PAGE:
James J. Gallagher Wins NC's Old North State Award

Date Published: 03/05/2013

North Carolina’s Office of the Governor has awarded The Old North State Award to Dr. James J. Gallagher, Senior Scientist Emeritus at the Frank Porter Graham Child Development Institute. Former State Senator Howard Lee presented the award.

The Office of the Governor issues The Old North State Award to individuals who have a proven record of exemplary service and commitment to North Carolina and to their respective communities. Gallagher has served FPG since 1970, including a term as director, and is an internationally recognized expert on early childhood development.

“In the forty years I have been at the Frank Porter Graham Child Development Center it has been my privilege to work with so many dedicated leaders, teachers, and researchers striving to make a positive future for North Carolina's children, and, in fact, children everywhere,” says Gallagher. “I consider this award to be a reflection of those efforts.”

Among his many accomplishments, Gallagher played an integral role on Governor James B. Hunt’s planning team to develop the North Carolina School for Science and Mathematics, which was the first residential school of its kind focusing on talented students in science and mathematics at the secondary level. Gallagher also was instrumental in updating state law and regulation to better serve gifted students in North Carolina.

Prior to joining FPG, Gallagher was the first Chief of the Bureau of Education for the Handicapped in the then U.S. Office of Education. He oversaw a wide range of new legislation representing the first major efforts by the federal government to help children with disabilities. The Bureau was at the forefront in helping to implement laws to facilitate the education of children with disabilities. Under the tenure of Commissioner Jim Allen, he was promoted to Deputy Assistant Secretary for Planning, Research, and Evaluation.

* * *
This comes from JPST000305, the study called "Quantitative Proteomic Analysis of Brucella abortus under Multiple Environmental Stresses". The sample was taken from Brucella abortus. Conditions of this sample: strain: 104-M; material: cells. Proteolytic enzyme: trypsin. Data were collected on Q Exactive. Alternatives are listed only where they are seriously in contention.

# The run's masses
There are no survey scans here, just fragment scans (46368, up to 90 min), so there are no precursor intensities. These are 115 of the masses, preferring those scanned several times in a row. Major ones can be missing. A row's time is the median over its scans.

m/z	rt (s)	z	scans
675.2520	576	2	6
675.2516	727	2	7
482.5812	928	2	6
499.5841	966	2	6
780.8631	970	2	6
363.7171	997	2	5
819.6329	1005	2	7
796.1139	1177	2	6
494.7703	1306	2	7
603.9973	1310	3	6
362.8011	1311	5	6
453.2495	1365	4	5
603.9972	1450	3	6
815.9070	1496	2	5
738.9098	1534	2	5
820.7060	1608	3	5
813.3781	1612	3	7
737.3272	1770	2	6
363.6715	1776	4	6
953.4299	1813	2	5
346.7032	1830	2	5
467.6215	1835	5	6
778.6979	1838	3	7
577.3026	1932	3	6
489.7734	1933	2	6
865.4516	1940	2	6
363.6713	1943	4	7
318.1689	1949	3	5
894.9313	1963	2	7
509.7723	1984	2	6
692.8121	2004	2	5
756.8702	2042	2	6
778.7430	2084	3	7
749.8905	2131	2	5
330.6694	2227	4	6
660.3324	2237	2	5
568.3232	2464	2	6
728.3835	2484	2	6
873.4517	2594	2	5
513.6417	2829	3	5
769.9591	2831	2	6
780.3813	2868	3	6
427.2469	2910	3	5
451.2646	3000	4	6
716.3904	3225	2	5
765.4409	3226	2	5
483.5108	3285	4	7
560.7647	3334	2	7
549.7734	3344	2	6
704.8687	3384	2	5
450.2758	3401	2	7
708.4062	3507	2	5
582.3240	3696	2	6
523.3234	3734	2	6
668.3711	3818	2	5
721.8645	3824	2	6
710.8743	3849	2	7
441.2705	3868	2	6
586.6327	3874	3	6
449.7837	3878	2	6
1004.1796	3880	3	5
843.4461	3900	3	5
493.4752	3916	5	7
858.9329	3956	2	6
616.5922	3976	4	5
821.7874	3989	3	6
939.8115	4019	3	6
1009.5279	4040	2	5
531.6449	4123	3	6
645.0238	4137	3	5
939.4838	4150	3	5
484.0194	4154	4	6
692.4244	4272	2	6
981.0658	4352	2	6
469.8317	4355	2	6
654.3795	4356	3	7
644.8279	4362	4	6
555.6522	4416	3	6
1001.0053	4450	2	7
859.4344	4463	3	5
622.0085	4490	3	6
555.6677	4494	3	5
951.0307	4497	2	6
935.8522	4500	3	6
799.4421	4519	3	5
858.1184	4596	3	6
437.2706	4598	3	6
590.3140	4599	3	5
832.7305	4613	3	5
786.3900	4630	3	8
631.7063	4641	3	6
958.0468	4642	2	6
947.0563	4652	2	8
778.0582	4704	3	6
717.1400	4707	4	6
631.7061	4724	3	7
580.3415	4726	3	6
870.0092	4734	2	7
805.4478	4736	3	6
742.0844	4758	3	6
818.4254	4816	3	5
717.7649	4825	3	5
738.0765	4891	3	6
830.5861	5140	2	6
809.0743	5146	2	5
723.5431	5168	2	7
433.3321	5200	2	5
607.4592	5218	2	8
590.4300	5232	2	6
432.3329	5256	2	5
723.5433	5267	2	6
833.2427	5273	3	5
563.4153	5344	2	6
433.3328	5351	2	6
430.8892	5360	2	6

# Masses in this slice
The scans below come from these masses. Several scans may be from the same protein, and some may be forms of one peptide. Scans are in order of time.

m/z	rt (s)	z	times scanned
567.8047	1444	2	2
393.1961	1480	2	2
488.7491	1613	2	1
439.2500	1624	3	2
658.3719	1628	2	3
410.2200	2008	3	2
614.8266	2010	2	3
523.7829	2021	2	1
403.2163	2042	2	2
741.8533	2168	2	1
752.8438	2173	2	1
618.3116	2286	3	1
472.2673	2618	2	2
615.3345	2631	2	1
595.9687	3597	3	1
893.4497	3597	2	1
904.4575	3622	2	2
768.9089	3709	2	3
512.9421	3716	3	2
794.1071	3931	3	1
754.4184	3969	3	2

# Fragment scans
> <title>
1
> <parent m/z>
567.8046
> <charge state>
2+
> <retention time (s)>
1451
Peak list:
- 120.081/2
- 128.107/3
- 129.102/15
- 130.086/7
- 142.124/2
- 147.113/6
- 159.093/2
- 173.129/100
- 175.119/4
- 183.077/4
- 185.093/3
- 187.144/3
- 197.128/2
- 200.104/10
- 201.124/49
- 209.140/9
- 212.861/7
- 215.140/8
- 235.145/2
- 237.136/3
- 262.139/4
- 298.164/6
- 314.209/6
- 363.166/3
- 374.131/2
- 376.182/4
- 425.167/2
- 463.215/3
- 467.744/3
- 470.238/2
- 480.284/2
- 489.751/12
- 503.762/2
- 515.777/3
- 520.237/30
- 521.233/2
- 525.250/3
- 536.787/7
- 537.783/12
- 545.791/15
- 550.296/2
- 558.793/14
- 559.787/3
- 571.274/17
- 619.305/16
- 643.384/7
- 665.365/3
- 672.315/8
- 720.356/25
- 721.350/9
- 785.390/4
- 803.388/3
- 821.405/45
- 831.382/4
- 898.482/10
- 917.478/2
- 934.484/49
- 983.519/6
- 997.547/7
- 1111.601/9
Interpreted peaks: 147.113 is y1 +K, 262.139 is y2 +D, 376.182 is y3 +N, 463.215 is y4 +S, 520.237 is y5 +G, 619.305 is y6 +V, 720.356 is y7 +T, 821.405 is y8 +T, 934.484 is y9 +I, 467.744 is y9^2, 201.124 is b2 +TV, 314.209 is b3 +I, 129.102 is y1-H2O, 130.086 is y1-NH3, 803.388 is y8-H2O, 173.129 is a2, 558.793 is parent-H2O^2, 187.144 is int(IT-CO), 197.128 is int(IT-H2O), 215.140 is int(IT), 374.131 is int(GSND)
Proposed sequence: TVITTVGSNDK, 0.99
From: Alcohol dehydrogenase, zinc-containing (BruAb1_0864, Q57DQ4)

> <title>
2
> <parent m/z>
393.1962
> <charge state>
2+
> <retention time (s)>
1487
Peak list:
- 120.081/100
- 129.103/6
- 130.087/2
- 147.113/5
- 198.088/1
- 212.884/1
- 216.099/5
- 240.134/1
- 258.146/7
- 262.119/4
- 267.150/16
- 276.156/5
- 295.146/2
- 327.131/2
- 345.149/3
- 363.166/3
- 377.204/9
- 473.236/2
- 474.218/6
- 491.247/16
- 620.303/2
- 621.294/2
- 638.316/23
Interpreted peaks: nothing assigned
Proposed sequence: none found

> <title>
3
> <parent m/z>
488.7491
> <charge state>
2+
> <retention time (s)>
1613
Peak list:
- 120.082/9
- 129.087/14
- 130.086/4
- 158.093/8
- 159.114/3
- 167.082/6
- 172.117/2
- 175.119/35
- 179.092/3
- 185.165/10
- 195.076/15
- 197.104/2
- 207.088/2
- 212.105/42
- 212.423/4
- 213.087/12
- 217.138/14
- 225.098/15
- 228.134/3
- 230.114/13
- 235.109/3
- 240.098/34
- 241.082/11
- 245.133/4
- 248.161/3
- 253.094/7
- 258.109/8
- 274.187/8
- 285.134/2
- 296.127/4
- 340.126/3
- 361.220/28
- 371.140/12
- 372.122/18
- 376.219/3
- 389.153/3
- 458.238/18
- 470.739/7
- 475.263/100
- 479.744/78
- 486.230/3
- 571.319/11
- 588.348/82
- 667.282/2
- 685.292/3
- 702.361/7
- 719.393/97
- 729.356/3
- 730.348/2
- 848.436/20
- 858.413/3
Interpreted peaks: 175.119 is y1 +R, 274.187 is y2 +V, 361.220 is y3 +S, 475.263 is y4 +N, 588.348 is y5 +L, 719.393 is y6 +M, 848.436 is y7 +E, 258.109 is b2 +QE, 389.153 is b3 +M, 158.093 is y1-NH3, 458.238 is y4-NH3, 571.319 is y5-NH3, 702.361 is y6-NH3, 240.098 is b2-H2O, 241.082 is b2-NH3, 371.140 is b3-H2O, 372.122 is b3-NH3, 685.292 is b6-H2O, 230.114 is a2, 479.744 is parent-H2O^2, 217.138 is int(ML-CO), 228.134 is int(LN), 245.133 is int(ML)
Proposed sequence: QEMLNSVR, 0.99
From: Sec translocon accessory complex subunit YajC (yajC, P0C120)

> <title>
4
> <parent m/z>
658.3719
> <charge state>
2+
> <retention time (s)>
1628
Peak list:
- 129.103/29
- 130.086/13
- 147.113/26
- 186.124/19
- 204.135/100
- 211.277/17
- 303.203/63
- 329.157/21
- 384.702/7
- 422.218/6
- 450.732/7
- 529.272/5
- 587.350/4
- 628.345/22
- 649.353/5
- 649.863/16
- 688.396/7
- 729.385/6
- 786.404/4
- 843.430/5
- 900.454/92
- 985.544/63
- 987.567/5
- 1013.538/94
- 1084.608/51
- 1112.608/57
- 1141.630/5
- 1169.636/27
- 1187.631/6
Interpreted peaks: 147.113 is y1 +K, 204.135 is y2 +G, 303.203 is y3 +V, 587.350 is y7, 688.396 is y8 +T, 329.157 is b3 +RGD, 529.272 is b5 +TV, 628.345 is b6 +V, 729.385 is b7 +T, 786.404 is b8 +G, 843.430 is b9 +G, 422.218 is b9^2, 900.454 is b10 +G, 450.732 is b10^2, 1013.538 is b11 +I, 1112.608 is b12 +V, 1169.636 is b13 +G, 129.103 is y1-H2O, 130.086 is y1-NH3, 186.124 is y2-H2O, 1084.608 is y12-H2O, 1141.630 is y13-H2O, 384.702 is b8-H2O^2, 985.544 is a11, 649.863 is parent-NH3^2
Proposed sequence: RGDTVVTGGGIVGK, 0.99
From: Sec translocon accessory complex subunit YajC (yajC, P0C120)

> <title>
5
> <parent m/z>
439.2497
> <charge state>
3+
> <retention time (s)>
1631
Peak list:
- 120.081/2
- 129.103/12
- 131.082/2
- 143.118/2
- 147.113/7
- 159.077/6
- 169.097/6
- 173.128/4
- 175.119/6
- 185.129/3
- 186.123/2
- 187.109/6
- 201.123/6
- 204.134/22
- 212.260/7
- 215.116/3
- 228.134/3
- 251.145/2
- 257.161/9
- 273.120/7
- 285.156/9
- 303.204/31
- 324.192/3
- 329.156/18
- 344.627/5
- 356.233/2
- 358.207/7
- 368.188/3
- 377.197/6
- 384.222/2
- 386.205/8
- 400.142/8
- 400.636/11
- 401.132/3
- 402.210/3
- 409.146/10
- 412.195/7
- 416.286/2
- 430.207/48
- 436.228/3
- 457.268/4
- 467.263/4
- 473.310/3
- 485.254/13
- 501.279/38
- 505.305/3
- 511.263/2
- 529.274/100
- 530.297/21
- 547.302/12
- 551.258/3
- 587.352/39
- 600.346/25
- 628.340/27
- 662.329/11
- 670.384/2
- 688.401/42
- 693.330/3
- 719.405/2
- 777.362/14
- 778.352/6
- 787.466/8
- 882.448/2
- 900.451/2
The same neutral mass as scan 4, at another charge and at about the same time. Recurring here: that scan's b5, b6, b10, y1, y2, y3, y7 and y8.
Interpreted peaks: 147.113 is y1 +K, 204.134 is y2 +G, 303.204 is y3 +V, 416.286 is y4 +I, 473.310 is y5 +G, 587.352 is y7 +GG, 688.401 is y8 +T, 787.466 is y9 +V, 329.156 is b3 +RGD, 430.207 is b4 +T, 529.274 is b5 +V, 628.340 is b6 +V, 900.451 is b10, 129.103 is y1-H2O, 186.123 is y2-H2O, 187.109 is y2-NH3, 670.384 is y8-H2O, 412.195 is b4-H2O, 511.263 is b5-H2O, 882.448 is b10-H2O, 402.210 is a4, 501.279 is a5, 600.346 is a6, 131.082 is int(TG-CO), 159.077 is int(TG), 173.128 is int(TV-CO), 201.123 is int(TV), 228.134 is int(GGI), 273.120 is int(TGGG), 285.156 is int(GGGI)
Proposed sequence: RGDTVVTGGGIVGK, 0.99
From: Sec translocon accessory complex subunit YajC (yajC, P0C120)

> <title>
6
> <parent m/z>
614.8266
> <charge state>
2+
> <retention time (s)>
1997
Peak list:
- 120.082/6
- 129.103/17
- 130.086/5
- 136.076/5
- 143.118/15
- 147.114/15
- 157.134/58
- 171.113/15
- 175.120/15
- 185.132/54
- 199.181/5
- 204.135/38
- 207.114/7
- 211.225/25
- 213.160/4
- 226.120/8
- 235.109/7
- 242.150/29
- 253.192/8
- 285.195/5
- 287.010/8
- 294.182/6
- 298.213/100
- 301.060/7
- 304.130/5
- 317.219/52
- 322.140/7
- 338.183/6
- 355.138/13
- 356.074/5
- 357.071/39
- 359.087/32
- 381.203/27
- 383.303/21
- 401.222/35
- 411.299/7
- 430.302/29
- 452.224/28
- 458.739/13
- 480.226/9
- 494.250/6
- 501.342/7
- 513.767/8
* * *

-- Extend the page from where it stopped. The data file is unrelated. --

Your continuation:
Gallagher has produced over two hundred articles in a wide range of professional journals, as well as 39 books, including one of the most widely used textbooks in gifted education, which he co-authored with his daughter, Dr. Shelagh Gallagher.

In 2009, the National Association for Gifted Children (NAGC) honored the elder Gallagher as the third inductee into its Legacy Series. Decades, full of his seminal research and service, had passed since he had delivered a timeless speech to the NAGC. “When we were a lusty, brawling adolescent of a nation, we spent our physical resources as if there were no tomorrow,” said Gallagher in 1965. “We now find to our sorrow that there is. This generation cannot afford to be a spendthrift in intellectual resources as it has been in its physical gifts. This price of failure is too high.”

During Senator Lee’s presentation of The Old North State Award, he noted that Gallagher had impacted many lives personally, including his own. The two of them worked together at the Educational Improvement Project at Duke University.

Forty-three years after first joining FPG, James J. Gallagher still contributes to important research and writing on gifted education, exceptional children, and early childhood education.

FPG grants permission to publish this story in part or in its entirety.

D. Shaw